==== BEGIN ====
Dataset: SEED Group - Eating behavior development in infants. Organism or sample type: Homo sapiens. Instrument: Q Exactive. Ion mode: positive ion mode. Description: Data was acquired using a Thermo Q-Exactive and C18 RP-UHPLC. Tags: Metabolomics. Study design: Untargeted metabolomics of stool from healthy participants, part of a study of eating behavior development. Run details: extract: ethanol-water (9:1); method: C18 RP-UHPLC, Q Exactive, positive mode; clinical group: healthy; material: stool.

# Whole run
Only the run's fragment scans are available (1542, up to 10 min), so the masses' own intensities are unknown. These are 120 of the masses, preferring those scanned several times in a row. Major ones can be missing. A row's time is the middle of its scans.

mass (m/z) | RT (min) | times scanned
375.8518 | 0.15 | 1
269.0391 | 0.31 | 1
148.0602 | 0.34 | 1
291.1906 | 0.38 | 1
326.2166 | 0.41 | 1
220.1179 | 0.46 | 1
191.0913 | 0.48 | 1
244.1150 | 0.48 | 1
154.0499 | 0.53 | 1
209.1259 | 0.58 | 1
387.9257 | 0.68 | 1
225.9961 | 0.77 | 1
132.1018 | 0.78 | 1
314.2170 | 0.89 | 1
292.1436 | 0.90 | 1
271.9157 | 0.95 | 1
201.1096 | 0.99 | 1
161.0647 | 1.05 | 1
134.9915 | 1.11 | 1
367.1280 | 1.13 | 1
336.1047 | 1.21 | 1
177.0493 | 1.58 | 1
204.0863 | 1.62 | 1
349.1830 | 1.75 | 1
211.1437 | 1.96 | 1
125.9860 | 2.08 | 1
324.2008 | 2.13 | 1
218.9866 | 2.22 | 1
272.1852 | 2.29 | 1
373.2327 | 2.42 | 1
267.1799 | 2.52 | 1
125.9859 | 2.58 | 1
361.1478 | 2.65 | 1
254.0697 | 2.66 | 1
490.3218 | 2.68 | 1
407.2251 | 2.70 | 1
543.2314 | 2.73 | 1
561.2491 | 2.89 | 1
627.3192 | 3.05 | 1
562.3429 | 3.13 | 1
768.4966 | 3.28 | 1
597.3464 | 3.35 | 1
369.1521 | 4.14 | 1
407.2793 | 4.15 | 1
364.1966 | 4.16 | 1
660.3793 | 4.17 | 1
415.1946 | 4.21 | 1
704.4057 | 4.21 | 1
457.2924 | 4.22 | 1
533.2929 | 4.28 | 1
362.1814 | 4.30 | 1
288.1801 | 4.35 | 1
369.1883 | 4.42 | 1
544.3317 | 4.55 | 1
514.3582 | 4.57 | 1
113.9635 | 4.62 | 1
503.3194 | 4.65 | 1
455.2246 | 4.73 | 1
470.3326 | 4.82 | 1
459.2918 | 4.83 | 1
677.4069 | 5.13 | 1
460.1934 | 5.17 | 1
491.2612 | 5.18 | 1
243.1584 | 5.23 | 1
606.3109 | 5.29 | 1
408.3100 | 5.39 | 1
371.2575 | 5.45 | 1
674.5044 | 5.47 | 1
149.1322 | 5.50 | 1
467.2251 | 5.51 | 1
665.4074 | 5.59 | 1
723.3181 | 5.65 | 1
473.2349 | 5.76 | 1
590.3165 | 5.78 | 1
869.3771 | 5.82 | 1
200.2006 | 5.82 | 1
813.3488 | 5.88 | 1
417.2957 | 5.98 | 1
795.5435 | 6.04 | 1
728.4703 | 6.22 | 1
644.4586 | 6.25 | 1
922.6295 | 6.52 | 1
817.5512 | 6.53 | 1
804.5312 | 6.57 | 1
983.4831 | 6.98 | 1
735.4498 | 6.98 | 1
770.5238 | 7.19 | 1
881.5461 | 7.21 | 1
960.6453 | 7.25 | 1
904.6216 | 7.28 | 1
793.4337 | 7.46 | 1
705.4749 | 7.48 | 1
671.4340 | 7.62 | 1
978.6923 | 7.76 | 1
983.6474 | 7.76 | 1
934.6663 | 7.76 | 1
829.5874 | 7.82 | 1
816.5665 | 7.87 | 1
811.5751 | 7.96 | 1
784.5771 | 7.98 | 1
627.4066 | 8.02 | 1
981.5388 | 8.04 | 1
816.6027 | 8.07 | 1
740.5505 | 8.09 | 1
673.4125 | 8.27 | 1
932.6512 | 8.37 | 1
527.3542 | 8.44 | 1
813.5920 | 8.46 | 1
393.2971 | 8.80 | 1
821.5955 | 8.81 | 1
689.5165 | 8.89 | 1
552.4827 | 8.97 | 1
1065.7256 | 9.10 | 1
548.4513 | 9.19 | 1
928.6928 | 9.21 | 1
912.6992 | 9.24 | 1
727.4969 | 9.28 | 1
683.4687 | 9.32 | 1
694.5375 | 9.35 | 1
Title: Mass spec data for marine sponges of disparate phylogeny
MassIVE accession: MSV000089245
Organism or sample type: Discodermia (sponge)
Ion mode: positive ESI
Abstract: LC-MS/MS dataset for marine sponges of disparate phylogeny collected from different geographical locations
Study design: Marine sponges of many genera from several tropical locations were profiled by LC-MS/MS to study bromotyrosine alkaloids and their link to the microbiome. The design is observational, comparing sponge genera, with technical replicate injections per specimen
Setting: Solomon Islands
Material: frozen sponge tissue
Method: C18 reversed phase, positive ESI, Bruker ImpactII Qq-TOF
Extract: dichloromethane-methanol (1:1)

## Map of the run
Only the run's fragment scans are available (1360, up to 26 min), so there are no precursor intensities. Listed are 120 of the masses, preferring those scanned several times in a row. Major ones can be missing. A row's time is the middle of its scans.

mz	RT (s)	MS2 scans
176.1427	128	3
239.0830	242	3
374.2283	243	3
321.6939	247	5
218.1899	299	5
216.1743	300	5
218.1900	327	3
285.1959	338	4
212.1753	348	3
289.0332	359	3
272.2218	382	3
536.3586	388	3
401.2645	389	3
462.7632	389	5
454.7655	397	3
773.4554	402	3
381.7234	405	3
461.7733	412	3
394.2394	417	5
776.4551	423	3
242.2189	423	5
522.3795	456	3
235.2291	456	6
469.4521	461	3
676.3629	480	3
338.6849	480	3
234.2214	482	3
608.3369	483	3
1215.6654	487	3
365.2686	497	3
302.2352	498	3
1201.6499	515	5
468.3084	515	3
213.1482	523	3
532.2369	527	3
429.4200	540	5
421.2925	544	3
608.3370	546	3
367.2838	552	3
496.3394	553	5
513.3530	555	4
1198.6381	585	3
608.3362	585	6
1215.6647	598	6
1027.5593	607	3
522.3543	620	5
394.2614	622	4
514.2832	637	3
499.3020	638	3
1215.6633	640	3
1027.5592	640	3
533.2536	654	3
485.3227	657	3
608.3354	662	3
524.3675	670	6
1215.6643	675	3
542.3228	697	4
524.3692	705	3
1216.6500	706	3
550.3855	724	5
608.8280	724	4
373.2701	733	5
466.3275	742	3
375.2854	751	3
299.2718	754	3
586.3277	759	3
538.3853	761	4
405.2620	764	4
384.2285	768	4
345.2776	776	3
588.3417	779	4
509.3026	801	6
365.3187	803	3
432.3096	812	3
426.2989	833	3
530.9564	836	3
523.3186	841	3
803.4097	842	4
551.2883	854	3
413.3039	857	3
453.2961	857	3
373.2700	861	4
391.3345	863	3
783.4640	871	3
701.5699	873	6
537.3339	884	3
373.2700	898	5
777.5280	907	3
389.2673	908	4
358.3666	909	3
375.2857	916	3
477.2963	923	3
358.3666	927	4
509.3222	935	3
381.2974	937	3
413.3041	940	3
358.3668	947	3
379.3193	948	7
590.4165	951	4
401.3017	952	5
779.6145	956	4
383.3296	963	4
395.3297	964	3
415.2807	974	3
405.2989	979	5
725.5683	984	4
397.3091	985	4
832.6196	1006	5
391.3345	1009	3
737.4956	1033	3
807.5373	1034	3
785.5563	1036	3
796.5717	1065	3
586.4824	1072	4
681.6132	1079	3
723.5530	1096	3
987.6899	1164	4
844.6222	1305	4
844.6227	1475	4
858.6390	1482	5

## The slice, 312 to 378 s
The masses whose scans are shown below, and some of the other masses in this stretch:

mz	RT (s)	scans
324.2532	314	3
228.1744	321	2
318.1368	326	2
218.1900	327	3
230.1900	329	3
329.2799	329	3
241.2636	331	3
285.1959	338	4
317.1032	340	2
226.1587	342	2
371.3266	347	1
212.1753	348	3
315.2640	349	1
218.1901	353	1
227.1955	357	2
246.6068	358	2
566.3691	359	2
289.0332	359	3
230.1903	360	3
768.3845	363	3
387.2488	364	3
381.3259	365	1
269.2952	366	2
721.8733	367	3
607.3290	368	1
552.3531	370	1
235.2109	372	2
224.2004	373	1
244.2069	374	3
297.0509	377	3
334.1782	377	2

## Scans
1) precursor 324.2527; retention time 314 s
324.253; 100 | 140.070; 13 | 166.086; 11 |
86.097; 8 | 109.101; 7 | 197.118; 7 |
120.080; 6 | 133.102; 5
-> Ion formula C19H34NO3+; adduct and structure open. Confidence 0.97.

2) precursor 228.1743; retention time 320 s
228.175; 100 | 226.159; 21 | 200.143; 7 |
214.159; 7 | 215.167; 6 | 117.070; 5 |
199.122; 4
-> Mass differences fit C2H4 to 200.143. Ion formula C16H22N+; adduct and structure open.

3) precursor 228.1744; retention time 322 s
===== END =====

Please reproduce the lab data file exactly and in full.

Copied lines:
Dataset: SEED Group - Eating behavior development in infants. Organism or sample type: Homo sapiens. Instrument: Q Exactive. Ion mode: positive ion mode. Description: Data was acquired using a Thermo Q-Exactive and C18 RP-UHPLC. Tags: Metabolomics. Study design: Untargeted metabolomics of stool from healthy participants, part of a study of eating behavior development. Run details: extract: ethanol-water (9:1); method: C18 RP-UHPLC, Q Exactive, positive mode; clinical group: healthy; material: stool.

# Whole run
Only the run's fragment scans are available (1542, up to 10 min), so the masses' own intensities are unknown. These are 120 of the masses, preferring those scanned several times in a row. Major ones can be missing. A row's time is the middle of its scans.

mass (m/z) | RT (min) | times scanned
375.8518 | 0.15 | 1
269.0391 | 0.31 | 1
148.0602 | 0.34 | 1
291.1906 | 0.38 | 1
326.2166 | 0.41 | 1
220.1179 | 0.46 | 1
191.0913 | 0.48 | 1
244.1150 | 0.48 | 1
154.0499 | 0.53 | 1
209.1259 | 0.58 | 1
387.9257 | 0.68 | 1
225.9961 | 0.77 | 1
132.1018 | 0.78 | 1
314.2170 | 0.89 | 1
292.1436 | 0.90 | 1
271.9157 | 0.95 | 1
201.1096 | 0.99 | 1
161.0647 | 1.05 | 1
134.9915 | 1.11 | 1
367.1280 | 1.13 | 1
336.1047 | 1.21 | 1
177.0493 | 1.58 | 1
204.0863 | 1.62 | 1
349.1830 | 1.75 | 1
211.1437 | 1.96 | 1
125.9860 | 2.08 | 1
324.2008 | 2.13 | 1
218.9866 | 2.22 | 1
272.1852 | 2.29 | 1
373.2327 | 2.42 | 1
267.1799 | 2.52 | 1
125.9859 | 2.58 | 1
361.1478 | 2.65 | 1
254.0697 | 2.66 | 1
490.3218 | 2.68 | 1
407.2251 | 2.70 | 1
543.2314 | 2.73 | 1
561.2491 | 2.89 | 1
627.3192 | 3.05 | 1
562.3429 | 3.13 | 1
768.4966 | 3.28 | 1
597.3464 | 3.35 | 1
369.1521 | 4.14 | 1
407.2793 | 4.15 | 1
364.1966 | 4.16 | 1
660.3793 | 4.17 | 1
415.1946 | 4.21 | 1
704.4057 | 4.21 | 1
457.2924 | 4.22 | 1
533.2929 | 4.28 | 1
362.1814 | 4.30 | 1
288.1801 | 4.35 | 1
369.1883 | 4.42 | 1
544.3317 | 4.55 | 1
514.3582 | 4.57 | 1
113.9635 | 4.62 | 1
503.3194 | 4.65 | 1
455.2246 | 4.73 | 1
470.3326 | 4.82 | 1
459.2918 | 4.83 | 1
677.4069 | 5.13 | 1
460.1934 | 5.17 | 1
491.2612 | 5.18 | 1
243.1584 | 5.23 | 1
606.3109 | 5.29 | 1
408.3100 | 5.39 | 1
371.2575 | 5.45 | 1
674.5044 | 5.47 | 1
149.1322 | 5.50 | 1
467.2251 | 5.51 | 1
665.4074 | 5.59 | 1
723.3181 | 5.65 | 1
473.2349 | 5.76 | 1
590.3165 | 5.78 | 1
869.3771 | 5.82 | 1
200.2006 | 5.82 | 1
813.3488 | 5.88 | 1
417.2957 | 5.98 | 1
795.5435 | 6.04 | 1
728.4703 | 6.22 | 1
644.4586 | 6.25 | 1
922.6295 | 6.52 | 1
817.5512 | 6.53 | 1
804.5312 | 6.57 | 1
983.4831 | 6.98 | 1
735.4498 | 6.98 | 1
770.5238 | 7.19 | 1
881.5461 | 7.21 | 1
960.6453 | 7.25 | 1
904.6216 | 7.28 | 1
793.4337 | 7.46 | 1
705.4749 | 7.48 | 1
671.4340 | 7.62 | 1
978.6923 | 7.76 | 1
983.6474 | 7.76 | 1
934.6663 | 7.76 | 1
829.5874 | 7.82 | 1
816.5665 | 7.87 | 1
811.5751 | 7.96 | 1
784.5771 | 7.98 | 1
627.4066 | 8.02 | 1
981.5388 | 8.04 | 1
816.6027 | 8.07 | 1
740.5505 | 8.09 | 1
673.4125 | 8.27 | 1
932.6512 | 8.37 | 1
527.3542 | 8.44 | 1
813.5920 | 8.46 | 1
393.2971 | 8.80 | 1
821.5955 | 8.81 | 1
689.5165 | 8.89 | 1
552.4827 | 8.97 | 1
1065.7256 | 9.10 | 1
548.4513 | 9.19 | 1
928.6928 | 9.21 | 1
912.6992 | 9.24 | 1
727.4969 | 9.28 | 1
683.4687 | 9.32 | 1
694.5375 | 9.35 | 1
Title: Mass spec data for marine sponges of disparate phylogeny
MassIVE accession: MSV000089245
Organism or sample type: Discodermia (sponge)
Ion mode: positive ESI
Abstract: LC-MS/MS dataset for marine sponges of disparate phylogeny collected from different geographical locations
Study design: Marine sponges of many genera from several tropical locations were profiled by LC-MS/MS to study bromotyrosine alkaloids and their link to the microbiome. The design is observational, comparing sponge genera, with technical replicate injections per specimen
Setting: Solomon Islands
Material: frozen sponge tissue
Method: C18 reversed phase, positive ESI, Bruker ImpactII Qq-TOF
Extract: dichloromethane-methanol (1:1)

## Map of the run
Only the run's fragment scans are available (1360, up to 26 min), so there are no precursor intensities. Listed are 120 of the masses, preferring those scanned several times in a row. Major ones can be missing. A row's time is the middle of its scans.

mz	RT (s)	MS2 scans
176.1427	128	3
239.0830	242	3
374.2283	243	3
321.6939	247	5
218.1899	299	5
216.1743	300	5
218.1900	327	3
285.1959	338	4
212.1753	348	3
289.0332	359	3
272.2218	382	3
536.3586	388	3
401.2645	389	3
462.7632	389	5
454.7655	397	3
773.4554	402	3
381.7234	405	3
461.7733	412	3
394.2394	417	5
776.4551	423	3
242.2189	423	5
522.3795	456	3
235.2291	456	6
469.4521	461	3
676.3629	480	3
338.6849	480	3
234.2214	482	3
608.3369	483	3
1215.6654	487	3
365.2686	497	3
302.2352	498	3
1201.6499	515	5
468.3084	515	3
213.1482	523	3
532.2369	527	3
429.4200	540	5
421.2925	544	3
608.3370	546	3
367.2838	552	3
496.3394	553	5
513.3530	555	4
1198.6381	585	3
608.3362	585	6
1215.6647	598	6
1027.5593	607	3
522.3543	620	5
394.2614	622	4
514.2832	637	3
499.3020	638	3
1215.6633	640	3
1027.5592	640	3
533.2536	654	3
485.3227	657	3
608.3354	662	3
524.3675	670	6
1215.6643	675	3
542.3228	697	4
524.3692	705	3
1216.6500	706	3
550.3855	724	5
608.8280	724	4
373.2701	733	5
466.3275	742	3
375.2854	751	3
299.2718	754	3
586.3277	759	3
538.3853	761	4
405.2620	764	4
384.2285	768	4
345.2776	776	3
588.3417	779	4
509.3026	801	6
365.3187	803	3
432.3096	812	3
426.2989	833	3
530.9564	836	3
523.3186	841	3
803.4097	842	4
551.2883	854	3
413.3039	857	3
453.2961	857	3
373.2700	861	4
391.3345	863	3
783.4640	871	3
701.5699	873	6
537.3339	884	3
373.2700	898	5
777.5280	907	3
389.2673	908	4
358.3666	909	3
375.2857	916	3
477.2963	923	3
358.3666	927	4
509.3222	935	3
381.2974	937	3
413.3041	940	3
358.3668	947	3
379.3193	948	7
590.4165	951	4
401.3017	952	5
779.6145	956	4
383.3296	963	4
395.3297	964	3
415.2807	974	3
405.2989	979	5
725.5683	984	4
397.3091	985	4
832.6196	1006	5
391.3345	1009	3
737.4956	1033	3
807.5373	1034	3
785.5563	1036	3
796.5717	1065	3
586.4824	1072	4
681.6132	1079	3
723.5530	1096	3
987.6899	1164	4
844.6222	1305	4
844.6227	1475	4
858.6390	1482	5

## The slice, 312 to 378 s
The masses whose scans are shown below, and some of the other masses in this stretch:

mz	RT (s)	scans
324.2532	314	3
228.1744	321	2
318.1368	326	2
218.1900	327	3
230.1900	329	3
329.2799	329	3
241.2636	331	3
285.1959	338	4
317.1032	340	2
226.1587	342	2
371.3266	347	1
212.1753	348	3
315.2640	349	1
218.1901	353	1
227.1955	357	2
246.6068	358	2
566.3691	359	2
289.0332	359	3
230.1903	360	3
768.3845	363	3
387.2488	364	3
381.3259	365	1
269.2952	366	2
721.8733	367	3
607.3290	368	1
552.3531	370	1
235.2109	372	2
224.2004	373	1
244.2069	374	3
297.0509	377	3
334.1782	377	2

## Scans
1) precursor 324.2527; retention time 314 s
324.253; 100 | 140.070; 13 | 166.086; 11 |
86.097; 8 | 109.101; 7 | 197.118; 7 |
120.080; 6 | 133.102; 5
-> Ion formula C19H34NO3+; adduct and structure open. Confidence 0.97.

2) precursor 228.1743; retention time 320 s
228.175; 100 | 226.159; 21 | 200.143; 7 |
214.159; 7 | 215.167; 6 | 117.070; 5 |
199.122; 4
-> Mass differences fit C2H4 to 200.143. Ion formula C16H22N+; adduct and structure open.

3) precursor 228.1744; retention time 322 s